Segregation has been present in the United States since the early 1600s. It was not until about fifty years ago that Black Americans were granted full and equal rights. During the period of 1877-1915, Booker T. Washington and W.E.B Du Bois took antithesis views on segregation; one being pacifying and conscious, and the other immediate and radical.
It was almost a struggle between the two opposing forces working for the same common goal. Washington’s strategy was a conscious one; he thought everything would come eventually and he urged his followers to bide time. Du Bois has a much more immediate strategy; he wanted affirmative action instantaneously. Washington used his slow paced plan to create schools of industry such as the Tuskegee Institute. He created these schools to show mourning Black Americans the opportunities they had available to them. These schools did not promote politics or civil and intellectual rights, but taught African Americans basic and simple jobs. These schools did not challenge and extend intellectual knowledge to the fullest. W.E.B. Du Bois took a radical and harsh approach of telling Black Americans they were being treated unfairly by whites. He wanted black men specifically to go out and speak about the injustices they were suffering to receive fair treatment. Du Bois planned to take action for what he believed it. Washington urged blacks to cope with the current situation during the late nineteenth century. Du Bois, on the other hand, supported fighting for what the Black American community deserved. Washington simply settled while Du Bois was aggressive. Washington wanted the white and blacks to work together. Du Bois figured blacks needed equal rights as whites do, but that this could only be accomplished by integration.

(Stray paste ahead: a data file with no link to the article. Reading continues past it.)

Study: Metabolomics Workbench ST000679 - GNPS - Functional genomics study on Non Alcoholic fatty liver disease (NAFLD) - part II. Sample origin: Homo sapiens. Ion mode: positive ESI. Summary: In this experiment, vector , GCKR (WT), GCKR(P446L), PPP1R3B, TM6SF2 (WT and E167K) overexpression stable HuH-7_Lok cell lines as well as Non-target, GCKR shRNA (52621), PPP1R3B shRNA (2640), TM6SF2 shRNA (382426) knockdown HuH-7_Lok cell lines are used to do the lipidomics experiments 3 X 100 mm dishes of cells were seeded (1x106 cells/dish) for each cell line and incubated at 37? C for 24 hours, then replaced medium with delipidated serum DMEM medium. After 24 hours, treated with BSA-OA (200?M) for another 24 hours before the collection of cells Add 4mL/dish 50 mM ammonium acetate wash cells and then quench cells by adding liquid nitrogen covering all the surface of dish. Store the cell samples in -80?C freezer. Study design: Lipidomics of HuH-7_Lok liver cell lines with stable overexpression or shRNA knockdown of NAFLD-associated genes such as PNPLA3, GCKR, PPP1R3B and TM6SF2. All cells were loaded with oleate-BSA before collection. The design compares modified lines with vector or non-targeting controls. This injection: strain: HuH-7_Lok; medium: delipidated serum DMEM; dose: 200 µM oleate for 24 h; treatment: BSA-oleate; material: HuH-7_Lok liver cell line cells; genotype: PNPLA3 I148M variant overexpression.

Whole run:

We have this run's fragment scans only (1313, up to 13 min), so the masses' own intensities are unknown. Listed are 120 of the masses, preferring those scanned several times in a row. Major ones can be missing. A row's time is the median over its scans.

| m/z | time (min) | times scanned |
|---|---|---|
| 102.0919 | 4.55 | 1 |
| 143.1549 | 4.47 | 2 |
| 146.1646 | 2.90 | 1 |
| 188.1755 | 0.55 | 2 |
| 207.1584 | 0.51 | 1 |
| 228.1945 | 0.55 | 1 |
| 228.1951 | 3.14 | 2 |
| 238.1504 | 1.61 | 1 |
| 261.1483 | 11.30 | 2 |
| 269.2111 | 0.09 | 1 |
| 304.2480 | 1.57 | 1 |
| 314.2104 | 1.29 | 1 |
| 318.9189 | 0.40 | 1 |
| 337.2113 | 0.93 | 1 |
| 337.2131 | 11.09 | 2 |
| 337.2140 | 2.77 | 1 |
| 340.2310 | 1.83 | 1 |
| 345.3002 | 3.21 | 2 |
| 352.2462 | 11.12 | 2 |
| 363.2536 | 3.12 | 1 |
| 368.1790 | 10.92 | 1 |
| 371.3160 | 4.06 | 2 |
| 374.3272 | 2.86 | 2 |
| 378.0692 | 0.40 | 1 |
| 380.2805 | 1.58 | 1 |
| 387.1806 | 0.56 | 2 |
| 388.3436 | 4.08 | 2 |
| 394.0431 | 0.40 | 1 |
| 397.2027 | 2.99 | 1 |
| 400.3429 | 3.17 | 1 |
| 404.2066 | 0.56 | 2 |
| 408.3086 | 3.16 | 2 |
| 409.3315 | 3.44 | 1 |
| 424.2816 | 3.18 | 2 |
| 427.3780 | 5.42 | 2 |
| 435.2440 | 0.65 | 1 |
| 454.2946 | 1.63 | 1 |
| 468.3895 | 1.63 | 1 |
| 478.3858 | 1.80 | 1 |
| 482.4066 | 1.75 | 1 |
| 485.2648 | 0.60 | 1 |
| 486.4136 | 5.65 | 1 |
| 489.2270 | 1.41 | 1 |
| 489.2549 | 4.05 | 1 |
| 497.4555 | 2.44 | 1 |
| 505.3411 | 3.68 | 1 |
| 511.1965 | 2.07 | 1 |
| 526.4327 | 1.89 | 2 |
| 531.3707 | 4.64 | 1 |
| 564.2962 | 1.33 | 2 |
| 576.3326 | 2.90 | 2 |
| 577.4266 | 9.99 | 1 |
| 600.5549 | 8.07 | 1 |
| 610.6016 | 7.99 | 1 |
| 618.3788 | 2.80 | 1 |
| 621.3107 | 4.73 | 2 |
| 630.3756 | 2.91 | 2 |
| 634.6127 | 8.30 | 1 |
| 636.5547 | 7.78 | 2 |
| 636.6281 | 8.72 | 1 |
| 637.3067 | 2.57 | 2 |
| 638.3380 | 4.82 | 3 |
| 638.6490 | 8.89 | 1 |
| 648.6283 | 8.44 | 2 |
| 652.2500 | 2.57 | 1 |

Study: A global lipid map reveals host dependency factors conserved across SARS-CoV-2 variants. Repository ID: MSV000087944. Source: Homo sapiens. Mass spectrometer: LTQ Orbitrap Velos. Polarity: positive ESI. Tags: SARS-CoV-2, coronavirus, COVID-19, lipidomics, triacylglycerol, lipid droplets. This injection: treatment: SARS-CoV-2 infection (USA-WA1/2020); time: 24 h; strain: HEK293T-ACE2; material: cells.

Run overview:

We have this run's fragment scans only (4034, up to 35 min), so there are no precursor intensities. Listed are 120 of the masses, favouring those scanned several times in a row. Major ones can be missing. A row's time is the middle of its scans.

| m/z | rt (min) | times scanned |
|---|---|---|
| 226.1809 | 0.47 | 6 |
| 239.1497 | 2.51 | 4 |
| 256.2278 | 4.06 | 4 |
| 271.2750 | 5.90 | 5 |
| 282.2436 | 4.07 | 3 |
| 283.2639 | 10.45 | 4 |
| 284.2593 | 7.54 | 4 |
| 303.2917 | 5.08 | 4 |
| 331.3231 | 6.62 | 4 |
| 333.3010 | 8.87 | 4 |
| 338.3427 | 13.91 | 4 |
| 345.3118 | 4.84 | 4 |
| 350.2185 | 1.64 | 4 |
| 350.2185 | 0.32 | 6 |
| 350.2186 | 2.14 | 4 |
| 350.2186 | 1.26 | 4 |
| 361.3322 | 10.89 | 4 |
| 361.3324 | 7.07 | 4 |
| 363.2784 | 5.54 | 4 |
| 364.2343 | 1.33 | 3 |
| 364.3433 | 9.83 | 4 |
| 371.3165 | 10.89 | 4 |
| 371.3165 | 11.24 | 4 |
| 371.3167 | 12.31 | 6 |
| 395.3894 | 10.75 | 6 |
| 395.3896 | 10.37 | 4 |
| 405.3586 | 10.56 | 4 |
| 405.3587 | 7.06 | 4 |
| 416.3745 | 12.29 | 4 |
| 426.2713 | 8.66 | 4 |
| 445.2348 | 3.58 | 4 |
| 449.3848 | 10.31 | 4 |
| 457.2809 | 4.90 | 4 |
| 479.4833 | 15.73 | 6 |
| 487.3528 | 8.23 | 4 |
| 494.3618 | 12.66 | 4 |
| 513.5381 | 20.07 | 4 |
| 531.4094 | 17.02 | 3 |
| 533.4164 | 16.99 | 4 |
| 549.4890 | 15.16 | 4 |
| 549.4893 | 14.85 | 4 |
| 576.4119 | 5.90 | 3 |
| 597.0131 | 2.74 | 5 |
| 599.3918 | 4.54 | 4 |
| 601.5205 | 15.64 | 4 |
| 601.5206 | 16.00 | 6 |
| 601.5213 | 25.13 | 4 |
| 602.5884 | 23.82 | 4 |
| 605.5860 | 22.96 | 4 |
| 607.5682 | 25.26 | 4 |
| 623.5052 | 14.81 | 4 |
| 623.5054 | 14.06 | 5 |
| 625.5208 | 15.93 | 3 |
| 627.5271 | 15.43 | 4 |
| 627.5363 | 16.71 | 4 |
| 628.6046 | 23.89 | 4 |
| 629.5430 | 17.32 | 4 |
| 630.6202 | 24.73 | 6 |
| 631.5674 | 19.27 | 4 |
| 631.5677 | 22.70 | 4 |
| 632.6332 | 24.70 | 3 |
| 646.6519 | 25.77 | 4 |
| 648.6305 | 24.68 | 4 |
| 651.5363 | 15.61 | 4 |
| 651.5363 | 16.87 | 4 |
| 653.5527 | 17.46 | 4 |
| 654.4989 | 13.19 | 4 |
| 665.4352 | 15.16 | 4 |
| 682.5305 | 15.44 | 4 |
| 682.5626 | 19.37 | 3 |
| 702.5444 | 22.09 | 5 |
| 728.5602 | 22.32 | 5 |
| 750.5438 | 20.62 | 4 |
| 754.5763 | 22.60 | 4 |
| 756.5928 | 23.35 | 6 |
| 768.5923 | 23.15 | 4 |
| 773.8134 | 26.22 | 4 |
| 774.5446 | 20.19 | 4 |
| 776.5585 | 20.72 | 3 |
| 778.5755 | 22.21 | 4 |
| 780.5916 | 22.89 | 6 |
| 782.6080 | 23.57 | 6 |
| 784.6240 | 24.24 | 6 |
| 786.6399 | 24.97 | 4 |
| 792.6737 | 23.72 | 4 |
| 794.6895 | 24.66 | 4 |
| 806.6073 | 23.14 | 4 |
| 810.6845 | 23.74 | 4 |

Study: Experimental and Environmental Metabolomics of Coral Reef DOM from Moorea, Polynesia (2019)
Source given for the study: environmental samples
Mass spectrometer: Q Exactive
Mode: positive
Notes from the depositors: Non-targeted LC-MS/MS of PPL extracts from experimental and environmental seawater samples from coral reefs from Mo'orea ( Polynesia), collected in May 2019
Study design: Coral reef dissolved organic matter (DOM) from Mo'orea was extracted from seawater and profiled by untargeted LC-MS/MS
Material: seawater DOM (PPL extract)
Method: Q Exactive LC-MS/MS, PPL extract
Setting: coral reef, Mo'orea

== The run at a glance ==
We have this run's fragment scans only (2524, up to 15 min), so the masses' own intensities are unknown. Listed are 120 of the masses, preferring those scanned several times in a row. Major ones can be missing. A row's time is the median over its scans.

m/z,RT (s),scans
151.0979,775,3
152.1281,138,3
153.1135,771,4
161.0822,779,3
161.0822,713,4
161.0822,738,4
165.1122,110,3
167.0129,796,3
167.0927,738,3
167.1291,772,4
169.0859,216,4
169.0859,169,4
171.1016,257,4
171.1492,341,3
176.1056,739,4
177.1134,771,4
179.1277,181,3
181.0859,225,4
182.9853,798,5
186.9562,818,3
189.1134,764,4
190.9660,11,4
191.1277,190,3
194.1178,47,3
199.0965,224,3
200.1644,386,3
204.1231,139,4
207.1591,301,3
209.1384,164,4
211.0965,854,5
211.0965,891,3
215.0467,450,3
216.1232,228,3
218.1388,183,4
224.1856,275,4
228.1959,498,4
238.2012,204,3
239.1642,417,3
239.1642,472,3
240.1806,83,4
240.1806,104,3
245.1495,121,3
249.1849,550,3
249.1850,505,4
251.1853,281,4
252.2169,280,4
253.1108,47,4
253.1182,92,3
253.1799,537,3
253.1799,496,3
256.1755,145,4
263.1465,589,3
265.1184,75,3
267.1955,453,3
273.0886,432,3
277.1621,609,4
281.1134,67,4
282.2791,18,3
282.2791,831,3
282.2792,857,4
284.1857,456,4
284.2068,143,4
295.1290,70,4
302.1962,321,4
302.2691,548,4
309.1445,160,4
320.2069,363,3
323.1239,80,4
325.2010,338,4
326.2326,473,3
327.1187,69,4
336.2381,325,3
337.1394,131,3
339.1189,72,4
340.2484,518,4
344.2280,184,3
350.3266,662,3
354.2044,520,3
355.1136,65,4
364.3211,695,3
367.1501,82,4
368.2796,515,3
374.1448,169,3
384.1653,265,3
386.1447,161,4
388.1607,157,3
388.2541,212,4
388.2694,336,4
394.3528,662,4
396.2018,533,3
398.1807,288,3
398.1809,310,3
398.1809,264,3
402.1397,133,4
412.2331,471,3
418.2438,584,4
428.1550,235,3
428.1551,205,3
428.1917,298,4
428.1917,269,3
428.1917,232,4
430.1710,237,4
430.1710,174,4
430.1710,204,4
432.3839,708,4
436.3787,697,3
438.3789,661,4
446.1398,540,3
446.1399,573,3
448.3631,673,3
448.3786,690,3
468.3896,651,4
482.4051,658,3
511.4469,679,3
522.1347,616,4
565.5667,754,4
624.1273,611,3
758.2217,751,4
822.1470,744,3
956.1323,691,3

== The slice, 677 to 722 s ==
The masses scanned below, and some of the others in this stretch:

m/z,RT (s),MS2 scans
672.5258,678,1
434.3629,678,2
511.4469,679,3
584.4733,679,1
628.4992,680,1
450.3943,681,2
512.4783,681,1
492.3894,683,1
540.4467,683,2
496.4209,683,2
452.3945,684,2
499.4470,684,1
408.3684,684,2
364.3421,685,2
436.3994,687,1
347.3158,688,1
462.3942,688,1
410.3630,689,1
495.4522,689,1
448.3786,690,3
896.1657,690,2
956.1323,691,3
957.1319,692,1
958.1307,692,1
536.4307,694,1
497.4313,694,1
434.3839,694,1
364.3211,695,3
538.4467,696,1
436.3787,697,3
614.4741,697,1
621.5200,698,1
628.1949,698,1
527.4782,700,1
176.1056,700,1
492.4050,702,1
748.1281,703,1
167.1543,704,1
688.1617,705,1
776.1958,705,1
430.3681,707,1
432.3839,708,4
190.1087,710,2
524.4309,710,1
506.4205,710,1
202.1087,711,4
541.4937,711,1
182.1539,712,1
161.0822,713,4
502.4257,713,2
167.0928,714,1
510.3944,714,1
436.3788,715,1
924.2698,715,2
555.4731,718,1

As shown by Document A, the school enrollment by race was much lower for blacks in the period before Washington and Du Bois became a great impact on the educational system. Beginning around 1905, there was an...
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